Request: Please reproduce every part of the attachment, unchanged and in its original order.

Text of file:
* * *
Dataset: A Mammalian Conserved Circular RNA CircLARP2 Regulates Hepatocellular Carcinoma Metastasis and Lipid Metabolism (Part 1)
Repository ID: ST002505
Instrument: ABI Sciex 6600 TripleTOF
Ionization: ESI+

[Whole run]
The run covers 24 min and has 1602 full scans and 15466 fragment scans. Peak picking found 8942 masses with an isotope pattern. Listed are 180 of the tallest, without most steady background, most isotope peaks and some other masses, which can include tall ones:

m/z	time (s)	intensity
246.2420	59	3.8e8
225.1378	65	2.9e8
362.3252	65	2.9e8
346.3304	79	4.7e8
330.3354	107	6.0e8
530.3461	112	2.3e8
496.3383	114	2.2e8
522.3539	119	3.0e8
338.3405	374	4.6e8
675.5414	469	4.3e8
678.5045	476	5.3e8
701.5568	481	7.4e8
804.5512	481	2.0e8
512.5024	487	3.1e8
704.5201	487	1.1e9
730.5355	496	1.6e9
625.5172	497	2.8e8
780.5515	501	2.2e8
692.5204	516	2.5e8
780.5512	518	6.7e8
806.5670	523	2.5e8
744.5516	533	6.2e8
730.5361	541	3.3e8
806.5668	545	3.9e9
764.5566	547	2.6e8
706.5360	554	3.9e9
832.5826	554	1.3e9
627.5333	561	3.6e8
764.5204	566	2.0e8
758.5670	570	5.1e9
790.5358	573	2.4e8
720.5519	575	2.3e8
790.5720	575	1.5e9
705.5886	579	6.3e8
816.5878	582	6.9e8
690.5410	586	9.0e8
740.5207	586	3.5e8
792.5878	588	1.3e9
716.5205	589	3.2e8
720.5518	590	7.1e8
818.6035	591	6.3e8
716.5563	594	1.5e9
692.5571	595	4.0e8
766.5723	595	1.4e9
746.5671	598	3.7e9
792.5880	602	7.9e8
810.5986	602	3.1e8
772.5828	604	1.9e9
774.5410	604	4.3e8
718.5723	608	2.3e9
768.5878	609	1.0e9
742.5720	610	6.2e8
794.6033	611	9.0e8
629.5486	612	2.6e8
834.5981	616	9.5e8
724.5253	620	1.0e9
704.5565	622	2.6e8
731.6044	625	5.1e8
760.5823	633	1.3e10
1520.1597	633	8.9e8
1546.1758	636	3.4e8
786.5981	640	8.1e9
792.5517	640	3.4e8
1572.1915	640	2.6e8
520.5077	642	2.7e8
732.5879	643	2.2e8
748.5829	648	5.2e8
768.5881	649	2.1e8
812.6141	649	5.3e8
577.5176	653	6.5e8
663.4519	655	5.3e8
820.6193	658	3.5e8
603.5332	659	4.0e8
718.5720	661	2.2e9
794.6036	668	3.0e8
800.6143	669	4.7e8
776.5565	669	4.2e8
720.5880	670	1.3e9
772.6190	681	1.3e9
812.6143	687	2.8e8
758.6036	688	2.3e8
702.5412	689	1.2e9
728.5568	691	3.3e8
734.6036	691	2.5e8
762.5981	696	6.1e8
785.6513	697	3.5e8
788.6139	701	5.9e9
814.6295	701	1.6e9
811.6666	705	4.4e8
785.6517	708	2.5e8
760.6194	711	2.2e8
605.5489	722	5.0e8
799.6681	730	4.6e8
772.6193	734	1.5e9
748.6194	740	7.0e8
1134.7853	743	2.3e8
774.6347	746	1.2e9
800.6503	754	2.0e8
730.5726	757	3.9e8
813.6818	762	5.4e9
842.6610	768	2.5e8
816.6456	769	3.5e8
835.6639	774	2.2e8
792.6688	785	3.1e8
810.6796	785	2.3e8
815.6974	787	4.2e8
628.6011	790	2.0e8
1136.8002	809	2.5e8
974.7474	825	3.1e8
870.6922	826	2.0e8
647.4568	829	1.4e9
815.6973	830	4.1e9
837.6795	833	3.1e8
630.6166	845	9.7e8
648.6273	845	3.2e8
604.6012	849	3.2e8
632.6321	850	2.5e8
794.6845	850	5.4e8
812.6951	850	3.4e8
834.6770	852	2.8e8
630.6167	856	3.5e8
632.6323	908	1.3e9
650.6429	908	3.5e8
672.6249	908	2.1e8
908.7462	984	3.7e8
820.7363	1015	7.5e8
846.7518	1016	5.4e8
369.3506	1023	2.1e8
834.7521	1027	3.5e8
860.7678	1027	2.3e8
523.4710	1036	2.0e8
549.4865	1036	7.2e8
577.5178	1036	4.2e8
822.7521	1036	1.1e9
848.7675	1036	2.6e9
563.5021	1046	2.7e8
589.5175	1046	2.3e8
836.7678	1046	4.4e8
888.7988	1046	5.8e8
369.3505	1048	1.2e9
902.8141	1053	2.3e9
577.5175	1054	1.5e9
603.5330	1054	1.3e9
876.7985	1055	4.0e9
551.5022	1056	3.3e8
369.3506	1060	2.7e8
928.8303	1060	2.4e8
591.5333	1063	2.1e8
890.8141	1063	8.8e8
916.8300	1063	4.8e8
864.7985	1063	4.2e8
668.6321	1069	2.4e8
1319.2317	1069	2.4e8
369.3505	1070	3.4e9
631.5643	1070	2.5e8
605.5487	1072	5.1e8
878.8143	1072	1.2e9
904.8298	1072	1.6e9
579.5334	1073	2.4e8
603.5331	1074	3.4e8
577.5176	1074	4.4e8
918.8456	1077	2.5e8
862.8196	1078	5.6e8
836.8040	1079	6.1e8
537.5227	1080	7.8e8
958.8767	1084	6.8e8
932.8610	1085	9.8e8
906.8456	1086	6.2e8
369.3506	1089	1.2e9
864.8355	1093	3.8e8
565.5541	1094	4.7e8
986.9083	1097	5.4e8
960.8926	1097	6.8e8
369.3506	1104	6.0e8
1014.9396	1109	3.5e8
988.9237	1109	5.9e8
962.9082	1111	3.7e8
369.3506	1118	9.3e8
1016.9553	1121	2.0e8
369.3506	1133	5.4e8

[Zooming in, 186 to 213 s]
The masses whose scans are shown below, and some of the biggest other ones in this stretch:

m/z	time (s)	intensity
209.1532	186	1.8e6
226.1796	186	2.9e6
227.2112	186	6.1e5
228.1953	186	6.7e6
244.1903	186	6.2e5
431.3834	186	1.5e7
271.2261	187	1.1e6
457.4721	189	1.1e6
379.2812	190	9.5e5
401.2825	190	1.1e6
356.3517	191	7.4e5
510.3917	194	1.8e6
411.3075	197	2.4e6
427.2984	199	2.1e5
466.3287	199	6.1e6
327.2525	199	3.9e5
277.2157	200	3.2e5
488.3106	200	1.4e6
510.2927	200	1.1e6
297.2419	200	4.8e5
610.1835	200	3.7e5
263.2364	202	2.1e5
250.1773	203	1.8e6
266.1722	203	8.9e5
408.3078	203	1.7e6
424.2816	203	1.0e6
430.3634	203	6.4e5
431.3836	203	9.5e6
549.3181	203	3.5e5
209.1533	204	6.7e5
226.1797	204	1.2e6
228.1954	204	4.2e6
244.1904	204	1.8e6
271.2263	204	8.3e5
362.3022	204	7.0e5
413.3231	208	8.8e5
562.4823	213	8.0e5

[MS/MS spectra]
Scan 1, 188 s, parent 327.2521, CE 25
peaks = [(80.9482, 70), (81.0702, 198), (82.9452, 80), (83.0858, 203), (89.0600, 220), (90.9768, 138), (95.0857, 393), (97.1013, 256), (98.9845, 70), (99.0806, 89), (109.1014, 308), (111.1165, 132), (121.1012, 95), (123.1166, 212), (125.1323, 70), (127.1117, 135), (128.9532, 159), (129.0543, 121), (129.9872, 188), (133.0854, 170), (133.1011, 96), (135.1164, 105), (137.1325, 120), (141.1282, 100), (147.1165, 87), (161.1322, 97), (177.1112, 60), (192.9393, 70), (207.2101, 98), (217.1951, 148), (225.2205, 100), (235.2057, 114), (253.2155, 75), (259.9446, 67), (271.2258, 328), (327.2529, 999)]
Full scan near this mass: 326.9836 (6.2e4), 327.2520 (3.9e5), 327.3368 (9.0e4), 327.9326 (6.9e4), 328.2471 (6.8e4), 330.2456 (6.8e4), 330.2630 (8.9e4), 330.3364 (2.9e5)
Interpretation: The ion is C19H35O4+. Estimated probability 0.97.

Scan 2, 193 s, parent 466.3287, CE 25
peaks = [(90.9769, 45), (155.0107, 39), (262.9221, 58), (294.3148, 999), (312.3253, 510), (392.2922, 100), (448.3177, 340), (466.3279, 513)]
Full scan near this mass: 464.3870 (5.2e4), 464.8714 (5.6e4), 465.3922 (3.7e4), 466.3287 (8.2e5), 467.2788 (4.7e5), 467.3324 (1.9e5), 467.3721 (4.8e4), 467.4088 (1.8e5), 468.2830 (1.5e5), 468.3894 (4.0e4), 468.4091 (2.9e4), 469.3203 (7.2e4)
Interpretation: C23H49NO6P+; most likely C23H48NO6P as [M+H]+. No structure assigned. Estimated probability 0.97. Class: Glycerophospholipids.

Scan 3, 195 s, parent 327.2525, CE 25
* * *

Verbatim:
Dataset: A Mammalian Conserved Circular RNA CircLARP2 Regulates Hepatocellular Carcinoma Metastasis and Lipid Metabolism (Part 1)
Repository ID: ST002505
Instrument: ABI Sciex 6600 TripleTOF
Ionization: ESI+

[Whole run]
The run covers 24 min and has 1602 full scans and 15466 fragment scans. Peak picking found 8942 masses with an isotope pattern. Listed are 180 of the tallest, without most steady background, most isotope peaks and some other masses, which can include tall ones:

m/z	time (s)	intensity
246.2420	59	3.8e8
225.1378	65	2.9e8
362.3252	65	2.9e8
346.3304	79	4.7e8
330.3354	107	6.0e8
530.3461	112	2.3e8
496.3383	114	2.2e8
522.3539	119	3.0e8
338.3405	374	4.6e8
675.5414	469	4.3e8
678.5045	476	5.3e8
701.5568	481	7.4e8
804.5512	481	2.0e8
512.5024	487	3.1e8
704.5201	487	1.1e9
730.5355	496	1.6e9
625.5172	497	2.8e8
780.5515	501	2.2e8
692.5204	516	2.5e8
780.5512	518	6.7e8
806.5670	523	2.5e8
744.5516	533	6.2e8
730.5361	541	3.3e8
806.5668	545	3.9e9
764.5566	547	2.6e8
706.5360	554	3.9e9
832.5826	554	1.3e9
627.5333	561	3.6e8
764.5204	566	2.0e8
758.5670	570	5.1e9
790.5358	573	2.4e8
720.5519	575	2.3e8
790.5720	575	1.5e9
705.5886	579	6.3e8
816.5878	582	6.9e8
690.5410	586	9.0e8
740.5207	586	3.5e8
792.5878	588	1.3e9
716.5205	589	3.2e8
720.5518	590	7.1e8
818.6035	591	6.3e8
716.5563	594	1.5e9
692.5571	595	4.0e8
766.5723	595	1.4e9
746.5671	598	3.7e9
792.5880	602	7.9e8
810.5986	602	3.1e8
772.5828	604	1.9e9
774.5410	604	4.3e8
718.5723	608	2.3e9
768.5878	609	1.0e9
742.5720	610	6.2e8
794.6033	611	9.0e8
629.5486	612	2.6e8
834.5981	616	9.5e8
724.5253	620	1.0e9
704.5565	622	2.6e8
731.6044	625	5.1e8
760.5823	633	1.3e10
1520.1597	633	8.9e8
1546.1758	636	3.4e8
786.5981	640	8.1e9
792.5517	640	3.4e8
1572.1915	640	2.6e8
520.5077	642	2.7e8
732.5879	643	2.2e8
748.5829	648	5.2e8
768.5881	649	2.1e8
812.6141	649	5.3e8
577.5176	653	6.5e8
663.4519	655	5.3e8
820.6193	658	3.5e8
603.5332	659	4.0e8
718.5720	661	2.2e9
794.6036	668	3.0e8
800.6143	669	4.7e8
776.5565	669	4.2e8
720.5880	670	1.3e9
772.6190	681	1.3e9
812.6143	687	2.8e8
758.6036	688	2.3e8
702.5412	689	1.2e9
728.5568	691	3.3e8
734.6036	691	2.5e8
762.5981	696	6.1e8
785.6513	697	3.5e8
788.6139	701	5.9e9
814.6295	701	1.6e9
811.6666	705	4.4e8
785.6517	708	2.5e8
760.6194	711	2.2e8
605.5489	722	5.0e8
799.6681	730	4.6e8
772.6193	734	1.5e9
748.6194	740	7.0e8
1134.7853	743	2.3e8
774.6347	746	1.2e9
800.6503	754	2.0e8
730.5726	757	3.9e8
813.6818	762	5.4e9
842.6610	768	2.5e8
816.6456	769	3.5e8
835.6639	774	2.2e8
792.6688	785	3.1e8
810.6796	785	2.3e8
815.6974	787	4.2e8
628.6011	790	2.0e8
1136.8002	809	2.5e8
974.7474	825	3.1e8
870.6922	826	2.0e8
647.4568	829	1.4e9
815.6973	830	4.1e9
837.6795	833	3.1e8
630.6166	845	9.7e8
648.6273	845	3.2e8
604.6012	849	3.2e8
632.6321	850	2.5e8
794.6845	850	5.4e8
812.6951	850	3.4e8
834.6770	852	2.8e8
630.6167	856	3.5e8
632.6323	908	1.3e9
650.6429	908	3.5e8
672.6249	908	2.1e8
908.7462	984	3.7e8
820.7363	1015	7.5e8
846.7518	1016	5.4e8
369.3506	1023	2.1e8
834.7521	1027	3.5e8
860.7678	1027	2.3e8
523.4710	1036	2.0e8
549.4865	1036	7.2e8
577.5178	1036	4.2e8
822.7521	1036	1.1e9
848.7675	1036	2.6e9
563.5021	1046	2.7e8
589.5175	1046	2.3e8
836.7678	1046	4.4e8
888.7988	1046	5.8e8
369.3505	1048	1.2e9
902.8141	1053	2.3e9
577.5175	1054	1.5e9
603.5330	1054	1.3e9
876.7985	1055	4.0e9
551.5022	1056	3.3e8
369.3506	1060	2.7e8
928.8303	1060	2.4e8
591.5333	1063	2.1e8
890.8141	1063	8.8e8
916.8300	1063	4.8e8
864.7985	1063	4.2e8
668.6321	1069	2.4e8
1319.2317	1069	2.4e8
369.3505	1070	3.4e9
631.5643	1070	2.5e8
605.5487	1072	5.1e8
878.8143	1072	1.2e9
904.8298	1072	1.6e9
579.5334	1073	2.4e8
603.5331	1074	3.4e8
577.5176	1074	4.4e8
918.8456	1077	2.5e8
862.8196	1078	5.6e8
836.8040	1079	6.1e8
537.5227	1080	7.8e8
958.8767	1084	6.8e8
932.8610	1085	9.8e8
906.8456	1086	6.2e8
369.3506	1089	1.2e9
864.8355	1093	3.8e8
565.5541	1094	4.7e8
986.9083	1097	5.4e8
960.8926	1097	6.8e8
369.3506	1104	6.0e8
1014.9396	1109	3.5e8
988.9237	1109	5.9e8
962.9082	1111	3.7e8
369.3506	1118	9.3e8
1016.9553	1121	2.0e8
369.3506	1133	5.4e8

[Zooming in, 186 to 213 s]
The masses whose scans are shown below, and some of the biggest other ones in this stretch:

m/z	time (s)	intensity
209.1532	186	1.8e6
226.1796	186	2.9e6
227.2112	186	6.1e5
228.1953	186	6.7e6
244.1903	186	6.2e5
431.3834	186	1.5e7
271.2261	187	1.1e6
457.4721	189	1.1e6
379.2812	190	9.5e5
401.2825	190	1.1e6
356.3517	191	7.4e5
510.3917	194	1.8e6
411.3075	197	2.4e6
427.2984	199	2.1e5
466.3287	199	6.1e6
327.2525	199	3.9e5
277.2157	200	3.2e5
488.3106	200	1.4e6
510.2927	200	1.1e6
297.2419	200	4.8e5
610.1835	200	3.7e5
263.2364	202	2.1e5
250.1773	203	1.8e6
266.1722	203	8.9e5
408.3078	203	1.7e6
424.2816	203	1.0e6
430.3634	203	6.4e5
431.3836	203	9.5e6
549.3181	203	3.5e5
209.1533	204	6.7e5
226.1797	204	1.2e6
228.1954	204	4.2e6
244.1904	204	1.8e6
271.2263	204	8.3e5
362.3022	204	7.0e5
413.3231	208	8.8e5
562.4823	213	8.0e5

[MS/MS spectra]
Scan 1, 188 s, parent 327.2521, CE 25
peaks = [(80.9482, 70), (81.0702, 198), (82.9452, 80), (83.0858, 203), (89.0600, 220), (90.9768, 138), (95.0857, 393), (97.1013, 256), (98.9845, 70), (99.0806, 89), (109.1014, 308), (111.1165, 132), (121.1012, 95), (123.1166, 212), (125.1323, 70), (127.1117, 135), (128.9532, 159), (129.0543, 121), (129.9872, 188), (133.0854, 170), (133.1011, 96), (135.1164, 105), (137.1325, 120), (141.1282, 100), (147.1165, 87), (161.1322, 97), (177.1112, 60), (192.9393, 70), (207.2101, 98), (217.1951, 148), (225.2205, 100), (235.2057, 114), (253.2155, 75), (259.9446, 67), (271.2258, 328), (327.2529, 999)]
Full scan near this mass: 326.9836 (6.2e4), 327.2520 (3.9e5), 327.3368 (9.0e4), 327.9326 (6.9e4), 328.2471 (6.8e4), 330.2456 (6.8e4), 330.2630 (8.9e4), 330.3364 (2.9e5)
Interpretation: The ion is C19H35O4+. Estimated probability 0.97.

Scan 2, 193 s, parent 466.3287, CE 25
peaks = [(90.9769, 45), (155.0107, 39), (262.9221, 58), (294.3148, 999), (312.3253, 510), (392.2922, 100), (448.3177, 340), (466.3279, 513)]
Full scan near this mass: 464.3870 (5.2e4), 464.8714 (5.6e4), 465.3922 (3.7e4), 466.3287 (8.2e5), 467.2788 (4.7e5), 467.3324 (1.9e5), 467.3721 (4.8e4), 467.4088 (1.8e5), 468.2830 (1.5e5), 468.3894 (4.0e4), 468.4091 (2.9e4), 469.3203 (7.2e4)
Interpretation: C23H49NO6P+; most likely C23H48NO6P as [M+H]+. No structure assigned. Estimated probability 0.97. Class: Glycerophospholipids.

Scan 3, 195 s, parent 327.2525, CE 25